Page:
I actually have a section of 1.5" hose. The damned exhaust elbow is 1.66" OD. I tried to stretch it over. I used a hair dryer to warm it up and some dishsoap. It goes on a for a bit and then stops, no doubt due to the wire reinforcement. I also heard the cloth jacket between layers start to tear, which means that the hose would probably fail sooner, so I simply have to step up a size. :angry: 

Share this post


Link to post
Share on other sites
7 hours ago, Ajax said:

Nope.  The previous one lasted decades. Yes,  well before the injection point. 

FWIW, these were iron after 36 years - after the injection point.

I replaced with the pictured S/S elbows.

 

Exhaust Fittings.JPG

  • Like 1

Share this post


Link to post
Share on other sites

Well, thanks to everyone for their excellent advice, especially the reference to exhaustelbow.com.

Everything is bolted up, not leaking and in excellent condition. I've completed spring maintenance (impeller, oil change, general engine inspection) and we're tip-top. I have to say, these old Universal diesels are good engines. This fall, I'll treat her to an injector cleaning and new glow plugs.

  • Like 1

Share this post


Link to post
Share on other sites
On 3/16/2020 at 4:23 PM, Ajax said:

Ok, I have my new exhaust mixing elbow from the exhaustelbow.com guy.  This thing is very thick walled, indestructium.

When threading it into my exhaust flange, it points way off at the wrong angle when it bottoms out. I need to back it out 1/2 of a turn to get it lined up with my muffler. What is a good, reliable hi-temp sealant that I can use on the threads? Or do you guys have another idea?

Don’t know you project,  but the correct way to align a plumbing fitting is with s plumbing nut 

the various locking compound that I know of are heat sensitive 

 

007256DA-7F01-467D-8AAB-6C9C82A4DC9A.jpeg

  • Like 1

Share this post


Link to post
Share on other sites
On 3/17/2020 at 10:06 AM, Steam Flyer said:

I dunno why people love to smear goop on things, some atavistic pleasure maybe. I always use thread tape. The cheap stuff is good for at least a couple hundred PSI and a couple hundred degrees, but there are higher pressure (which you don't really need) and higher temp versions.

I never use thread tape, for normal temp fittings I use Loctite 567 if it's metal pipes or Loctite 5331 for plastic pipes (or plastic to metal). Thread tape requires too much guesstimation of how much to use to get things tight and fittings don't always 'clock' correctly. The goop compounds don't suffer from this.

For exhaust elbows the idea of having a threaded fitting exposed to high temp gases & soot etc makes me cringe. I never do that. A flat flange fitting with a gasket and studs/bolts is the long-term reliable way to go. At least you'll be able to get it apart again without destructive surgery. A threaded fitting - no bets. Chasing threads inside a corroded exhaust manifold isn't my idea of a good time.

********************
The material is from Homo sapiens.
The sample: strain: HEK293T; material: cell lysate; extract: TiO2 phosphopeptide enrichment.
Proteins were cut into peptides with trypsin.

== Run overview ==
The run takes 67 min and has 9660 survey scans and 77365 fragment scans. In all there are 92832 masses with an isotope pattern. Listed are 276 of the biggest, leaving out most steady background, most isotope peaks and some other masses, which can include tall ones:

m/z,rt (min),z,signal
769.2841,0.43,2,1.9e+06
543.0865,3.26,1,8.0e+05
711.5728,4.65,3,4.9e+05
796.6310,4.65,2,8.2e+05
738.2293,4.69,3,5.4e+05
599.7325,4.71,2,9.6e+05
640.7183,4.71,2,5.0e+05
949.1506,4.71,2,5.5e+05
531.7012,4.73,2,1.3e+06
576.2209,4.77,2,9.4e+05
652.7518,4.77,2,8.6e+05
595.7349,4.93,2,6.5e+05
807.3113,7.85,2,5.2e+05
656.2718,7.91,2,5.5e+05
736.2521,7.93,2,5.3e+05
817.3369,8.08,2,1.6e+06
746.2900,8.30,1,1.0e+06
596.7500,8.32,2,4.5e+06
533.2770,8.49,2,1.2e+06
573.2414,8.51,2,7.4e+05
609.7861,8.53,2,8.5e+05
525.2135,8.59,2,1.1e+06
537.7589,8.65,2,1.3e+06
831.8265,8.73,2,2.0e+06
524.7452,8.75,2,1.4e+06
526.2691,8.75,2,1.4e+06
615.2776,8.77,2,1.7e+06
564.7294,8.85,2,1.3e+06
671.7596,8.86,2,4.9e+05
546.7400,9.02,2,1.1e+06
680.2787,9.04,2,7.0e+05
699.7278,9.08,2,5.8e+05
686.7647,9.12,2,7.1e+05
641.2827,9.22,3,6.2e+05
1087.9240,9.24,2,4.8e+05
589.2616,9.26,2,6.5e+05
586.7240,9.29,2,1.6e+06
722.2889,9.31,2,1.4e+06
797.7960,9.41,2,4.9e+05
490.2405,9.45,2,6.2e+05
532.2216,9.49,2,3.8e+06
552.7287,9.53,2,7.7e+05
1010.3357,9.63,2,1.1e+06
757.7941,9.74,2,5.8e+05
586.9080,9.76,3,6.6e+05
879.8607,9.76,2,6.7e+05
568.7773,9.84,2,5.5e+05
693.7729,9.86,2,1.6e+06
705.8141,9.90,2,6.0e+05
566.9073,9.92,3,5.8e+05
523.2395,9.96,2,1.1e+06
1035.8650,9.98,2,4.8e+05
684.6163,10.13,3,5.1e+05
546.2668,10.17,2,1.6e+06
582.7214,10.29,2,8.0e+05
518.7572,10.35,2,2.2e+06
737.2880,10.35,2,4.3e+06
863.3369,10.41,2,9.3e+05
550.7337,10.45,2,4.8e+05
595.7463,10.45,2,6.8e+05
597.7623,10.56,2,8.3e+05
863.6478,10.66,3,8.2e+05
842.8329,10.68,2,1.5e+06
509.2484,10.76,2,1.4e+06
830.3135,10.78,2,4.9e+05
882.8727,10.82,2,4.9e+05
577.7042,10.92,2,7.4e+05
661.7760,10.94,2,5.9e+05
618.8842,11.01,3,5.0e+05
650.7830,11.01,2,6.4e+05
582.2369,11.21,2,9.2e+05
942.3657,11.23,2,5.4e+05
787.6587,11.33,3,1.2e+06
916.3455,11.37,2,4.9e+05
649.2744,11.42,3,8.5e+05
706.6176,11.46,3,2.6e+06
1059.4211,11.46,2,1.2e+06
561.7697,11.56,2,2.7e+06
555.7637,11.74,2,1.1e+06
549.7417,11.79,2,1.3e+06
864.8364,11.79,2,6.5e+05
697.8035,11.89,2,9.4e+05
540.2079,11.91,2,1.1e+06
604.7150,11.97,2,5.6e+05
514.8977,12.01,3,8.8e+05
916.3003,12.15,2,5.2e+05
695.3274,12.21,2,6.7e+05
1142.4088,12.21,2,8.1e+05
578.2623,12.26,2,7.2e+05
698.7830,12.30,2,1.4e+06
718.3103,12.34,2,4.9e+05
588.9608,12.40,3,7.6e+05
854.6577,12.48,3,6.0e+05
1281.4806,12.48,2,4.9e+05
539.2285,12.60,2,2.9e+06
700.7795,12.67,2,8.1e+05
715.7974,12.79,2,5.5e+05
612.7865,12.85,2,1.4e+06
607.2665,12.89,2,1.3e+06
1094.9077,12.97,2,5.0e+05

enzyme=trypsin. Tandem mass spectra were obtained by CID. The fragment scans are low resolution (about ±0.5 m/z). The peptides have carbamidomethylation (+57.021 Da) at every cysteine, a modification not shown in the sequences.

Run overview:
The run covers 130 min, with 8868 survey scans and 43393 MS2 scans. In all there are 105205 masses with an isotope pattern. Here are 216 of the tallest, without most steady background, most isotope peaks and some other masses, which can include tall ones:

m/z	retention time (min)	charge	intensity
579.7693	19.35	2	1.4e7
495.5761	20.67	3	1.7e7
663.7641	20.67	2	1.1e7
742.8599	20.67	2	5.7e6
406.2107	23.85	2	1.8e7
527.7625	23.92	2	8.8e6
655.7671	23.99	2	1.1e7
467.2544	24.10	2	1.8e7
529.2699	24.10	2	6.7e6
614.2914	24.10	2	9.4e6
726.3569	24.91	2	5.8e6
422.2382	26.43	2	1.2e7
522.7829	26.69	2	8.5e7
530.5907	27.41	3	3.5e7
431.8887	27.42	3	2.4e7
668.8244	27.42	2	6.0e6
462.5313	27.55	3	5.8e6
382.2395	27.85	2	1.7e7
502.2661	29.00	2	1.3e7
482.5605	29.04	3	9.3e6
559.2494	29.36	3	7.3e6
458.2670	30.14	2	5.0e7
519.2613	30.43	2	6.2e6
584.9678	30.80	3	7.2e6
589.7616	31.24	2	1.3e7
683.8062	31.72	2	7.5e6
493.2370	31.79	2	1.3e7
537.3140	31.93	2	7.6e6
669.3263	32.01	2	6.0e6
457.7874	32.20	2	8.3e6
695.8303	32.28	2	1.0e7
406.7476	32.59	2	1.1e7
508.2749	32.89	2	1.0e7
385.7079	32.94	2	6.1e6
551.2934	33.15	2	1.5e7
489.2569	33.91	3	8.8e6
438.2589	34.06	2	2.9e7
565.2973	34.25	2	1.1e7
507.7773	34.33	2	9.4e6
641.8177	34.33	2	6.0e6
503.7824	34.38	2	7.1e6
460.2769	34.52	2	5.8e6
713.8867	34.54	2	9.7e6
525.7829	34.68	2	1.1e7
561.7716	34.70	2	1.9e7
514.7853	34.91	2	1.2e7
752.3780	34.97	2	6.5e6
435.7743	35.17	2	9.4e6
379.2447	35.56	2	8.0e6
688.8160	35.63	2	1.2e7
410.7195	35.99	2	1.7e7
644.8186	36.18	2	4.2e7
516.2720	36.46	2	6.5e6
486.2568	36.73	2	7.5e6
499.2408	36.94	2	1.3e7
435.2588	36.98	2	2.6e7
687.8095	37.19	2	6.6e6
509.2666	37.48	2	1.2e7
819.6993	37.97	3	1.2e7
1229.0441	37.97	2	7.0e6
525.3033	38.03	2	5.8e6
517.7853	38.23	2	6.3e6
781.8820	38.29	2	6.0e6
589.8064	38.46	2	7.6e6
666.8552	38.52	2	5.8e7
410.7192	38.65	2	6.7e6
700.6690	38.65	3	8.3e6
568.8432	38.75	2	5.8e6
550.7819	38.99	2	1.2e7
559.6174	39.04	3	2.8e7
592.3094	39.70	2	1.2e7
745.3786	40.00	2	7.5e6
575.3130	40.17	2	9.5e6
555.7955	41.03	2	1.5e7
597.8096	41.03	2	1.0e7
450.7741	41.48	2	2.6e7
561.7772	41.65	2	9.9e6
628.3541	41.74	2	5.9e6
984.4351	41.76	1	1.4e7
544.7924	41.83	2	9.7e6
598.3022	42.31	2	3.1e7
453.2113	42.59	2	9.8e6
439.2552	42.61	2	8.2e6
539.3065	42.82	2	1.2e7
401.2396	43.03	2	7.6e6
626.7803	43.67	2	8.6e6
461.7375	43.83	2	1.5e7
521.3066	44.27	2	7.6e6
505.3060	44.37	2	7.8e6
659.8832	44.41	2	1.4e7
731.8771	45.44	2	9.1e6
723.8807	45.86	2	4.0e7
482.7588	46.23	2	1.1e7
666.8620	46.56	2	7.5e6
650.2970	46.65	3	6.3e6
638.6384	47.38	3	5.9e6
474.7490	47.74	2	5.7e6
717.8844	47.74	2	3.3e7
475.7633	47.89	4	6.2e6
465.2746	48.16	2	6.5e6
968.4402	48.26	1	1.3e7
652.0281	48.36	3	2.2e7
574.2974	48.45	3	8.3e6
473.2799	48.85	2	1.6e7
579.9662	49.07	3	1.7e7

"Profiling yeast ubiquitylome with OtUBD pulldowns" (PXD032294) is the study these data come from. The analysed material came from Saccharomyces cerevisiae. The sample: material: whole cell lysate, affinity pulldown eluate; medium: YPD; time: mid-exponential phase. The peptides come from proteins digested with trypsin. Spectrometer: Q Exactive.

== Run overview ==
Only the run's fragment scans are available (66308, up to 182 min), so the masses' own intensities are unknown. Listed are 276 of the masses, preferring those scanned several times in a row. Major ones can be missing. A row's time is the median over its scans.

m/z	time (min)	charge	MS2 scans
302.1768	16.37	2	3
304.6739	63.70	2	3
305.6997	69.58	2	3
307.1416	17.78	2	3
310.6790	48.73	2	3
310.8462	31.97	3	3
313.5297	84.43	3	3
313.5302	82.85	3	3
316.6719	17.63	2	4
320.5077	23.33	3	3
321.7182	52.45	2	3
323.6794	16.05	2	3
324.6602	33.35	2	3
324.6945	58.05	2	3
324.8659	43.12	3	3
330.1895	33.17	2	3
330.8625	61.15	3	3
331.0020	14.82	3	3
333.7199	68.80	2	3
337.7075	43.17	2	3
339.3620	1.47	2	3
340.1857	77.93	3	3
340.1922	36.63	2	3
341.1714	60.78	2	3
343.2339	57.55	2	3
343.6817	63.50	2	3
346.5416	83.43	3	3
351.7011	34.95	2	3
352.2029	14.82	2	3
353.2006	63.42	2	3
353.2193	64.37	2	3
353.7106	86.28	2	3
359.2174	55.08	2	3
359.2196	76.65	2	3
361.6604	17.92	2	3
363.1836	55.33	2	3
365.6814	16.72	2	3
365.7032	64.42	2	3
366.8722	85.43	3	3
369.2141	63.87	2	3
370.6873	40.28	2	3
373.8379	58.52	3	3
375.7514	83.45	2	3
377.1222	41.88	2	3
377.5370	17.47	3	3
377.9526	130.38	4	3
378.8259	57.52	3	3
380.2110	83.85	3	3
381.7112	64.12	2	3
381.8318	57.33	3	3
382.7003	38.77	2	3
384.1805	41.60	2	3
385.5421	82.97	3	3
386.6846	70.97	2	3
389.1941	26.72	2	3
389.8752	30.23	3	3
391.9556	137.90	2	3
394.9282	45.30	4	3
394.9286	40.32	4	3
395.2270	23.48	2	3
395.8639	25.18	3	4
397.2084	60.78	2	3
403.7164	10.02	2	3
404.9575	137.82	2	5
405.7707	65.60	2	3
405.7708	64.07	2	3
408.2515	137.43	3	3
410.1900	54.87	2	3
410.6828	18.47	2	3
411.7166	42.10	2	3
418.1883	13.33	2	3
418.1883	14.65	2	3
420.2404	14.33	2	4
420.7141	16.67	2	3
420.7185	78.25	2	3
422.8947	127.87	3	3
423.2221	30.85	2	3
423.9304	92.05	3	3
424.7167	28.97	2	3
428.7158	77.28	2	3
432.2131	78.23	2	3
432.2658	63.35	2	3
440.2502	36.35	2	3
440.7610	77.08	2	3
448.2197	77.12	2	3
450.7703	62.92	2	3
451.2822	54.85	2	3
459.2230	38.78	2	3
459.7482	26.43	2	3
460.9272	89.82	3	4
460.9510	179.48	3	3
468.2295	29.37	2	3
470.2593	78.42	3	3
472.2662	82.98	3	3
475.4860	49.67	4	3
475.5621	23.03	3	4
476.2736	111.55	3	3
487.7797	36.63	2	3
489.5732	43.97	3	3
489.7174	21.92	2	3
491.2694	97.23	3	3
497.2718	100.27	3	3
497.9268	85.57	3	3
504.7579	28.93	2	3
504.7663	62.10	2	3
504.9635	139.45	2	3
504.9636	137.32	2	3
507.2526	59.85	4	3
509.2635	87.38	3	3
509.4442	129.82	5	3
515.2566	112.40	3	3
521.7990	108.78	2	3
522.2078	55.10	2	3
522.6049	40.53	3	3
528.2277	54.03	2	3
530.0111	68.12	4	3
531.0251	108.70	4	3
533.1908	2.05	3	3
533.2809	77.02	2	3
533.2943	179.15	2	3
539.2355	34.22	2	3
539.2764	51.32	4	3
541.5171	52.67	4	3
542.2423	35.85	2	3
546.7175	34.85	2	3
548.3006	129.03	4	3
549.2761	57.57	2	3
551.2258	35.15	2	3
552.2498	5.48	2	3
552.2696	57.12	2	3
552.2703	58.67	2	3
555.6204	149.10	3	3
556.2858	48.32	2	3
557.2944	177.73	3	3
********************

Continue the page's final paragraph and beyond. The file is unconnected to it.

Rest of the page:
We recently got some pretty high temp thread sealant for a rebuild job on Primus type kerosene burners. It was damn good stuff, can't for the life of me remember what it was now though. Took quite a bit of searching to find it - we used a IR gun on the threaded portion of the burners and were quite surprised at just how hot they got. Normal and even so-called high temp thread sealant wasn't going to be within spec.

FKT

  • Like 1

Share this post


Link to post
Share on other sites

 

On 3/17/2020 at 11:26 PM, Ajax said:

I read that the fumes from CSC Micron Extra kills coronavirus. ;)

I actually have a section of 1.5" hose. The damned exhaust elbow is 1.66" OD. I tried to stretch it over. I used a hair dryer to warm it up and some dishsoap. It goes on a for a bit and then stops, no doubt due to the wire reinforcement. I also heard the cloth jacket between layers start to tear, which means that the hose would probably fail sooner, so I simply have to step up a size. :angry: 

I hate that. Same happened to me fitting a hose to my Bukh engine except IIRC it was a really oddball size.

There was plenty of wall thickness in the elbow bit though so I clamped it to the baby boring mill and reduced it to a size where the standard 2" hose *would* fit.

IMG_1414.jpg

IMG_1409.jpg

Share this post


Link to post
Share on other sites
7 minutes ago, Fah Kiew Tu said:

I never use thread tape, for normal temp fittings I use Loctite 567 if it's metal pipes or Loctite 5331 for plastic pipes (or plastic to metal). Thread tape requires too much guesstimation of how much to use to get things tight and fittings don't always 'clock' correctly. The goop compounds don't suffer from this.

For exhaust elbows the idea of having a threaded fitting exposed to high temp gases & soot etc makes me cringe. I never do that. A flat flange fitting with a gasket and studs/bolts is the long-term reliable way to go. At least you'll be able to get it apart again without destructive surgery. A threaded fitting - no bets. Chasing threads inside a corroded exhaust manifold isn't my idea of a good time.

We recently got some pretty high temp thread sealant for a rebuild job on Primus type kerosene burners. It was damn good stuff, can't for the life of me remember what it was now though. Took quite a bit of searching to find it - we used a IR gun on the threaded portion of the burners and were quite surprised at just how hot they got. Normal and even so-called high temp thread sealant wasn't going to be within spec.